Spotlight, December 2014
Rasul Mowatt, professor of Recreation, Park, and Tourism Studies in the School of Public Health, observed that graduating seniors lacked an understanding of social responsibility and civic engagement in recreation. He wanted them to be able to think critically, ethically, and responsibly about the ramifications of leisure time, recreation, and tourism on both individuals and the broader, diverse community—and waiting until students were ready to enter the field professionally was too late!
To start guiding students’ intellectual development early—in their freshman year—Mowatt decided to use a Video Action Research and Pedagogy (VARP) project in his first-year class, R110 Foundations of Recreation and Leisure. R110, with up to 220 students, prepares incoming freshmen for a range of fields in recreation. In designing the VARP project for this course, Mowatt built on existing learning activities, incorporating project-based learning with elements of team-based learning. He also significantly reduced the overall number of assignments for the course.
In the VARP project, students work in the same team throughout the semester to conduct authentic research, examine the broad implications of an issue, and create a video. Within their teams, students identify and explore a social issue pertaining to recreation. The team then plans, records, and edits a video that depicts, analyzes, and reflects on the social, economic, community, and individual effects of that issue. To produce the video, each team follows a six-stage process:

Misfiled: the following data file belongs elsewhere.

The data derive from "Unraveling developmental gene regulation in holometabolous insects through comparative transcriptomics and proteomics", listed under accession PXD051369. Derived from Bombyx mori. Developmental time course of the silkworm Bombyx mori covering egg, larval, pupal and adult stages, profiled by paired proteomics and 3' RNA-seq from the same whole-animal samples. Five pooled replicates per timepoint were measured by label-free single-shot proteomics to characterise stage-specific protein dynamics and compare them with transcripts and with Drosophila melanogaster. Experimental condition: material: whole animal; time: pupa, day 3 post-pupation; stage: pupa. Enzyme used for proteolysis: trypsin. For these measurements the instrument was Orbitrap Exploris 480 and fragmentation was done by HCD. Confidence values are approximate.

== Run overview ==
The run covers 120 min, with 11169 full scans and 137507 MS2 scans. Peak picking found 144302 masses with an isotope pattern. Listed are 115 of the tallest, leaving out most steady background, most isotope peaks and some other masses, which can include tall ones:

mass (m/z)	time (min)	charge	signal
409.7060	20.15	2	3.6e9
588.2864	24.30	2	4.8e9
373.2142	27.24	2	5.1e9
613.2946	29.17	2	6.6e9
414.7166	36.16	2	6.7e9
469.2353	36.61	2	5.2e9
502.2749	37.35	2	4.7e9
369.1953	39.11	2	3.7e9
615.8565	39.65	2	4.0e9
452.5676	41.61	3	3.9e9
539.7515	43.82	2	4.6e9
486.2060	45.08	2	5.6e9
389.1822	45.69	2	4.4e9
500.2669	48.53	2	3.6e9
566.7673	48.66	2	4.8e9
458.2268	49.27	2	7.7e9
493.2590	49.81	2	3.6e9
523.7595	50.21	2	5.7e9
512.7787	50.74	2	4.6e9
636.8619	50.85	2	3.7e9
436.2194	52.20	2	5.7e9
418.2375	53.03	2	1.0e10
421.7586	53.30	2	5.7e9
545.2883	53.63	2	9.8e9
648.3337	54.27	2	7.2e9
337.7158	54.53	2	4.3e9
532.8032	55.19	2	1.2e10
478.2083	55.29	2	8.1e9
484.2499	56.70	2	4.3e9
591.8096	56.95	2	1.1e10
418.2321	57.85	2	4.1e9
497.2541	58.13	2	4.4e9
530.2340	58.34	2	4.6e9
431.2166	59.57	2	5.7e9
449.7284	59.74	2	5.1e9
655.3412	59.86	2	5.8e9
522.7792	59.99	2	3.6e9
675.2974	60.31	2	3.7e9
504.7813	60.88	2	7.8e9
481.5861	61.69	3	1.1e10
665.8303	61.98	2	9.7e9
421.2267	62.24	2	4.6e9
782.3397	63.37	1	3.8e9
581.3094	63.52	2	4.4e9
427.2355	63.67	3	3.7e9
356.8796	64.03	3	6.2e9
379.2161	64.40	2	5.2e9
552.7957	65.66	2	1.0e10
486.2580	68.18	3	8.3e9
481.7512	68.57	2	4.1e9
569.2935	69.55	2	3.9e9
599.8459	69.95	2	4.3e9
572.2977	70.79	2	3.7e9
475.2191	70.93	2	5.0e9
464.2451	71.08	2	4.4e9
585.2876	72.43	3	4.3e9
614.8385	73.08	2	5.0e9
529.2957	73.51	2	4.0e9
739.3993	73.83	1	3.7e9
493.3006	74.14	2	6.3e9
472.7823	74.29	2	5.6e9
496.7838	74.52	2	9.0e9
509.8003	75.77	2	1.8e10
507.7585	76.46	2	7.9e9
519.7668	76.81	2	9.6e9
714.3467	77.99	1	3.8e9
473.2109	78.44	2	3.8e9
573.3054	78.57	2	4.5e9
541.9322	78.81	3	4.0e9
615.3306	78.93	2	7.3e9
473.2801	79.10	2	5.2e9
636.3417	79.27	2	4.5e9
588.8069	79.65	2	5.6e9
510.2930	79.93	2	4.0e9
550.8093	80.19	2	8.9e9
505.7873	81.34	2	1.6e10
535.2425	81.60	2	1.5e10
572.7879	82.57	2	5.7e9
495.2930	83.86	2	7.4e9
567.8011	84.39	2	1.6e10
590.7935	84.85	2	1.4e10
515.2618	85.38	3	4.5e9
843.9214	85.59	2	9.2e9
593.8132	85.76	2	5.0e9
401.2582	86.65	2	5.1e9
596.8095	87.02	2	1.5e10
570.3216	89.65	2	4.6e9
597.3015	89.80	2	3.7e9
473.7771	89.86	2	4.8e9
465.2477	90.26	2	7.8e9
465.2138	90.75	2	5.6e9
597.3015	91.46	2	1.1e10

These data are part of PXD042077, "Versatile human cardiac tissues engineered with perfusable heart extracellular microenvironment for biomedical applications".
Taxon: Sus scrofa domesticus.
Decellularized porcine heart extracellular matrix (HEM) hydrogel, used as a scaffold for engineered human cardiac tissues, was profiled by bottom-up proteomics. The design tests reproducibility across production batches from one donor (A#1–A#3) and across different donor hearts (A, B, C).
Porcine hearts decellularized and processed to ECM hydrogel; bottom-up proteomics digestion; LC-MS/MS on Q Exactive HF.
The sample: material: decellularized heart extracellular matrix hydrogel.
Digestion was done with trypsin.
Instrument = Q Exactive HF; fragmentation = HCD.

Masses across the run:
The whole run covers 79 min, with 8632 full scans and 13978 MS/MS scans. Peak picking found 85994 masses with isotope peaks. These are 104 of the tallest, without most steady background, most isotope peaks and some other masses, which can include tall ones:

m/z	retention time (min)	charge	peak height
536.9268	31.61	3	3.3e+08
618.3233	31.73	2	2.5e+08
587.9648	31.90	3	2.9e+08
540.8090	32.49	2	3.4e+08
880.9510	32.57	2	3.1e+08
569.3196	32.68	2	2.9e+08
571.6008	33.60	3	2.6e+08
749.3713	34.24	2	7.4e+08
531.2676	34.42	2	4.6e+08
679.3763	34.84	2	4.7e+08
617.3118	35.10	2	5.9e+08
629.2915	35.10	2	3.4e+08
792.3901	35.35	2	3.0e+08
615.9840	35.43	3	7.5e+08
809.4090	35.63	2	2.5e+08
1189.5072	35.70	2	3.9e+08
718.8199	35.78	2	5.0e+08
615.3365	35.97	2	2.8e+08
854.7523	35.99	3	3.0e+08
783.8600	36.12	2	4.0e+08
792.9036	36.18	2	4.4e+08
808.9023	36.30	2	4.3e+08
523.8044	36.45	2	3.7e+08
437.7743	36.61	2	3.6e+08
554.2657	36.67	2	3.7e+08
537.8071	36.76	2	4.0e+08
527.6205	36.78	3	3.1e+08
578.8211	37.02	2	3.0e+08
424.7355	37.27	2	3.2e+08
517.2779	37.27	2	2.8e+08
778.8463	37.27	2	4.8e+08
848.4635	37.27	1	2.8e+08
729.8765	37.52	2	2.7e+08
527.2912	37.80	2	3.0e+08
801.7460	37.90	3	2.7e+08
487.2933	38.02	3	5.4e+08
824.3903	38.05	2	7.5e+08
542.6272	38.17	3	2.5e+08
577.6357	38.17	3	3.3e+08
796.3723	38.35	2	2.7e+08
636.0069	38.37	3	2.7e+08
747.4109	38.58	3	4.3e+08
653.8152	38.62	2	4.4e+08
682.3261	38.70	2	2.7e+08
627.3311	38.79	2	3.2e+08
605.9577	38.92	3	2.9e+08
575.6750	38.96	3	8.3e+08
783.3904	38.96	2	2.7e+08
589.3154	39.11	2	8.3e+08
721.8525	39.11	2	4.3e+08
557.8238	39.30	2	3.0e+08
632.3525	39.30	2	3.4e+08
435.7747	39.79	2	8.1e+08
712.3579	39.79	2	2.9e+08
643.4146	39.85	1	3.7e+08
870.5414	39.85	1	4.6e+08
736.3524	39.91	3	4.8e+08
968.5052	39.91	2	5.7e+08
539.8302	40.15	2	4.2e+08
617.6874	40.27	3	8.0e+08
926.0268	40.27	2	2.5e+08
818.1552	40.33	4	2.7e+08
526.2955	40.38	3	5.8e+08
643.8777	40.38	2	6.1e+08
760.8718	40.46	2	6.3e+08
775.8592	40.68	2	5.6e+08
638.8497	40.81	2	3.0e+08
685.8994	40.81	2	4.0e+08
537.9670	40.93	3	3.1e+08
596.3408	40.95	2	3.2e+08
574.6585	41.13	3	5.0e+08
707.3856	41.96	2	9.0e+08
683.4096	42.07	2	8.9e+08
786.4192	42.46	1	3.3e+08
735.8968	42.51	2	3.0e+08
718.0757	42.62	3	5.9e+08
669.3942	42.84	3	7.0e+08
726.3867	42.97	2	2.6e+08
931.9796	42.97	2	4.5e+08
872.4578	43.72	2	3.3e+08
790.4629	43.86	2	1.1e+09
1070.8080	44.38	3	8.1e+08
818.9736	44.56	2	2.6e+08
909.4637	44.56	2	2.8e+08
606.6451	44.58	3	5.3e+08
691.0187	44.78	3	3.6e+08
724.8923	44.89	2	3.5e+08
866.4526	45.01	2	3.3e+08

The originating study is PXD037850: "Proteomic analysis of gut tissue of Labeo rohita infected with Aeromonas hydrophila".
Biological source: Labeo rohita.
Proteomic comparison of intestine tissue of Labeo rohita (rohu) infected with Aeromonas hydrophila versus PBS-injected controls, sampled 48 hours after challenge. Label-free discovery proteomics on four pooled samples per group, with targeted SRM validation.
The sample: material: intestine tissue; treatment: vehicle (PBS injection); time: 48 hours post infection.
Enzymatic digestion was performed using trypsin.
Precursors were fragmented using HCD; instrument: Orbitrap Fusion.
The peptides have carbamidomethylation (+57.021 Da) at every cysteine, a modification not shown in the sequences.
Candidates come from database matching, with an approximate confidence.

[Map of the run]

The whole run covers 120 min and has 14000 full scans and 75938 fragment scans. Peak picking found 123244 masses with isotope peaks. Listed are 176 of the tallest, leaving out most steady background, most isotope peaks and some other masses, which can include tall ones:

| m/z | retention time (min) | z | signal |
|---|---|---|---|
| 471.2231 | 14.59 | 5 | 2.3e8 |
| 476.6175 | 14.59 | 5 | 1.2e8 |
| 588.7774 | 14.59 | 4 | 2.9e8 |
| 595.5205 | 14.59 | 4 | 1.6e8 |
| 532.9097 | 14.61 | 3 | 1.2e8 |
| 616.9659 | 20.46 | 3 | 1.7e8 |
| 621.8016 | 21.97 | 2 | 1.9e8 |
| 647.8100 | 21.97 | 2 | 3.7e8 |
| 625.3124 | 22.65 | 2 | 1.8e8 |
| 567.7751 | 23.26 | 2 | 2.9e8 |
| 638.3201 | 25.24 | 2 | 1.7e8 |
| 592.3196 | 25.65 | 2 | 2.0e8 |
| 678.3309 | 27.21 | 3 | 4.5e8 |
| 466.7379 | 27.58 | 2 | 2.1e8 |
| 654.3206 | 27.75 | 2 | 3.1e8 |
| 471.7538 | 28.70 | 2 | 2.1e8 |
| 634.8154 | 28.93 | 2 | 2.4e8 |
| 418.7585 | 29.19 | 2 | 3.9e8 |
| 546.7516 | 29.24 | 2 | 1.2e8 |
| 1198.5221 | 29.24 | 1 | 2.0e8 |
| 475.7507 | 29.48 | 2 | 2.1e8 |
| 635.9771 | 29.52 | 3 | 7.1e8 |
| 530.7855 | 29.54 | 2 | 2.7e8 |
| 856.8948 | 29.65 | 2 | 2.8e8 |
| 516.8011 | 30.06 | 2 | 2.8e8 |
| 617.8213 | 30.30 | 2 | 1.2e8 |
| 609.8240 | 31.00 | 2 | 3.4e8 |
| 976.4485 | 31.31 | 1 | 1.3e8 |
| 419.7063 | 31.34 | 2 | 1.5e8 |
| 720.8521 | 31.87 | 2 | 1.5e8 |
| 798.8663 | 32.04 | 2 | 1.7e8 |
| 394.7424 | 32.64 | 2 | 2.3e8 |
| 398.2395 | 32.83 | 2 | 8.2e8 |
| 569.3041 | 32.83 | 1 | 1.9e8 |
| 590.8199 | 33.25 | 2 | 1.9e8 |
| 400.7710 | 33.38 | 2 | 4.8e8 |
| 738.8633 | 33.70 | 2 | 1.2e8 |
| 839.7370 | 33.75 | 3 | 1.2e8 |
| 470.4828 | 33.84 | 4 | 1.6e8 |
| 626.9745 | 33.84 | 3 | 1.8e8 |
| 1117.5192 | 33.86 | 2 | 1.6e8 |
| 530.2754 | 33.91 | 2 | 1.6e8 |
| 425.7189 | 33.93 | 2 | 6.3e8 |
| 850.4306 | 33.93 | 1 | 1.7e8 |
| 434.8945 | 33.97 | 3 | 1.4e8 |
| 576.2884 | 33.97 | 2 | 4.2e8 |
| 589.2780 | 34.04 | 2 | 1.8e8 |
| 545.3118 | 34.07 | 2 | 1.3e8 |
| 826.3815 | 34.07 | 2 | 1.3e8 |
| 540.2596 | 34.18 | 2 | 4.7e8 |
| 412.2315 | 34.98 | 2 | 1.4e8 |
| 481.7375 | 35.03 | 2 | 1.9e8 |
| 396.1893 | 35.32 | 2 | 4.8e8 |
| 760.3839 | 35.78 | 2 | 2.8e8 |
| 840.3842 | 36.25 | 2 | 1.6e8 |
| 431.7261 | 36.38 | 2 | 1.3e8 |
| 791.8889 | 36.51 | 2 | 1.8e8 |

- Topic development
- Structure and outline (storyboard)
- Test run
- Rough draft
- Final edited version
- Final presentation of the video
In planning and producing the video, students must grapple with the challenge of how to communicate through the visual medium, actually showing issues and their impact rather than relying on text to convey information.
The VARP project also includes a written component, “Writing With Video,” in which each student writes a paper related to the group topic. Having already produced a video gives students a sense of how to structure their papers—a significant aid to those who might otherwise struggle with writing.
To complete their papers, students gather information from various sources (including peer-reviewed journals), evaluate the sources, and interpret and evaluate the information. They also reflect on the issue they have chosen and on their process for producing the video.
Mowatt gives students feedback at each stage of the project. This is important because students sometimes forget that the purpose of the video is to explore an important issue.
The final exam for the course takes essay form and assesses what individual students learned while developing video and writing their paper.
As he has over the last 10 semesters, Mowatt continues to modify and refine the project. He is currently reorganizing the assignment so that students have a more limited range of issues from which to choose. This will allow them to focus more on an issue and its impact, and less on the search for just the right issue. Although students still struggle with putting together sources, and struggle with the medium of video, they have created unique projects that explore sensitive issues surrounding recreation and leisure time.
Rasul Mowatt is an Associate Professor in the Department of Recreation, Park, and Tourism Studies, School of Public Health.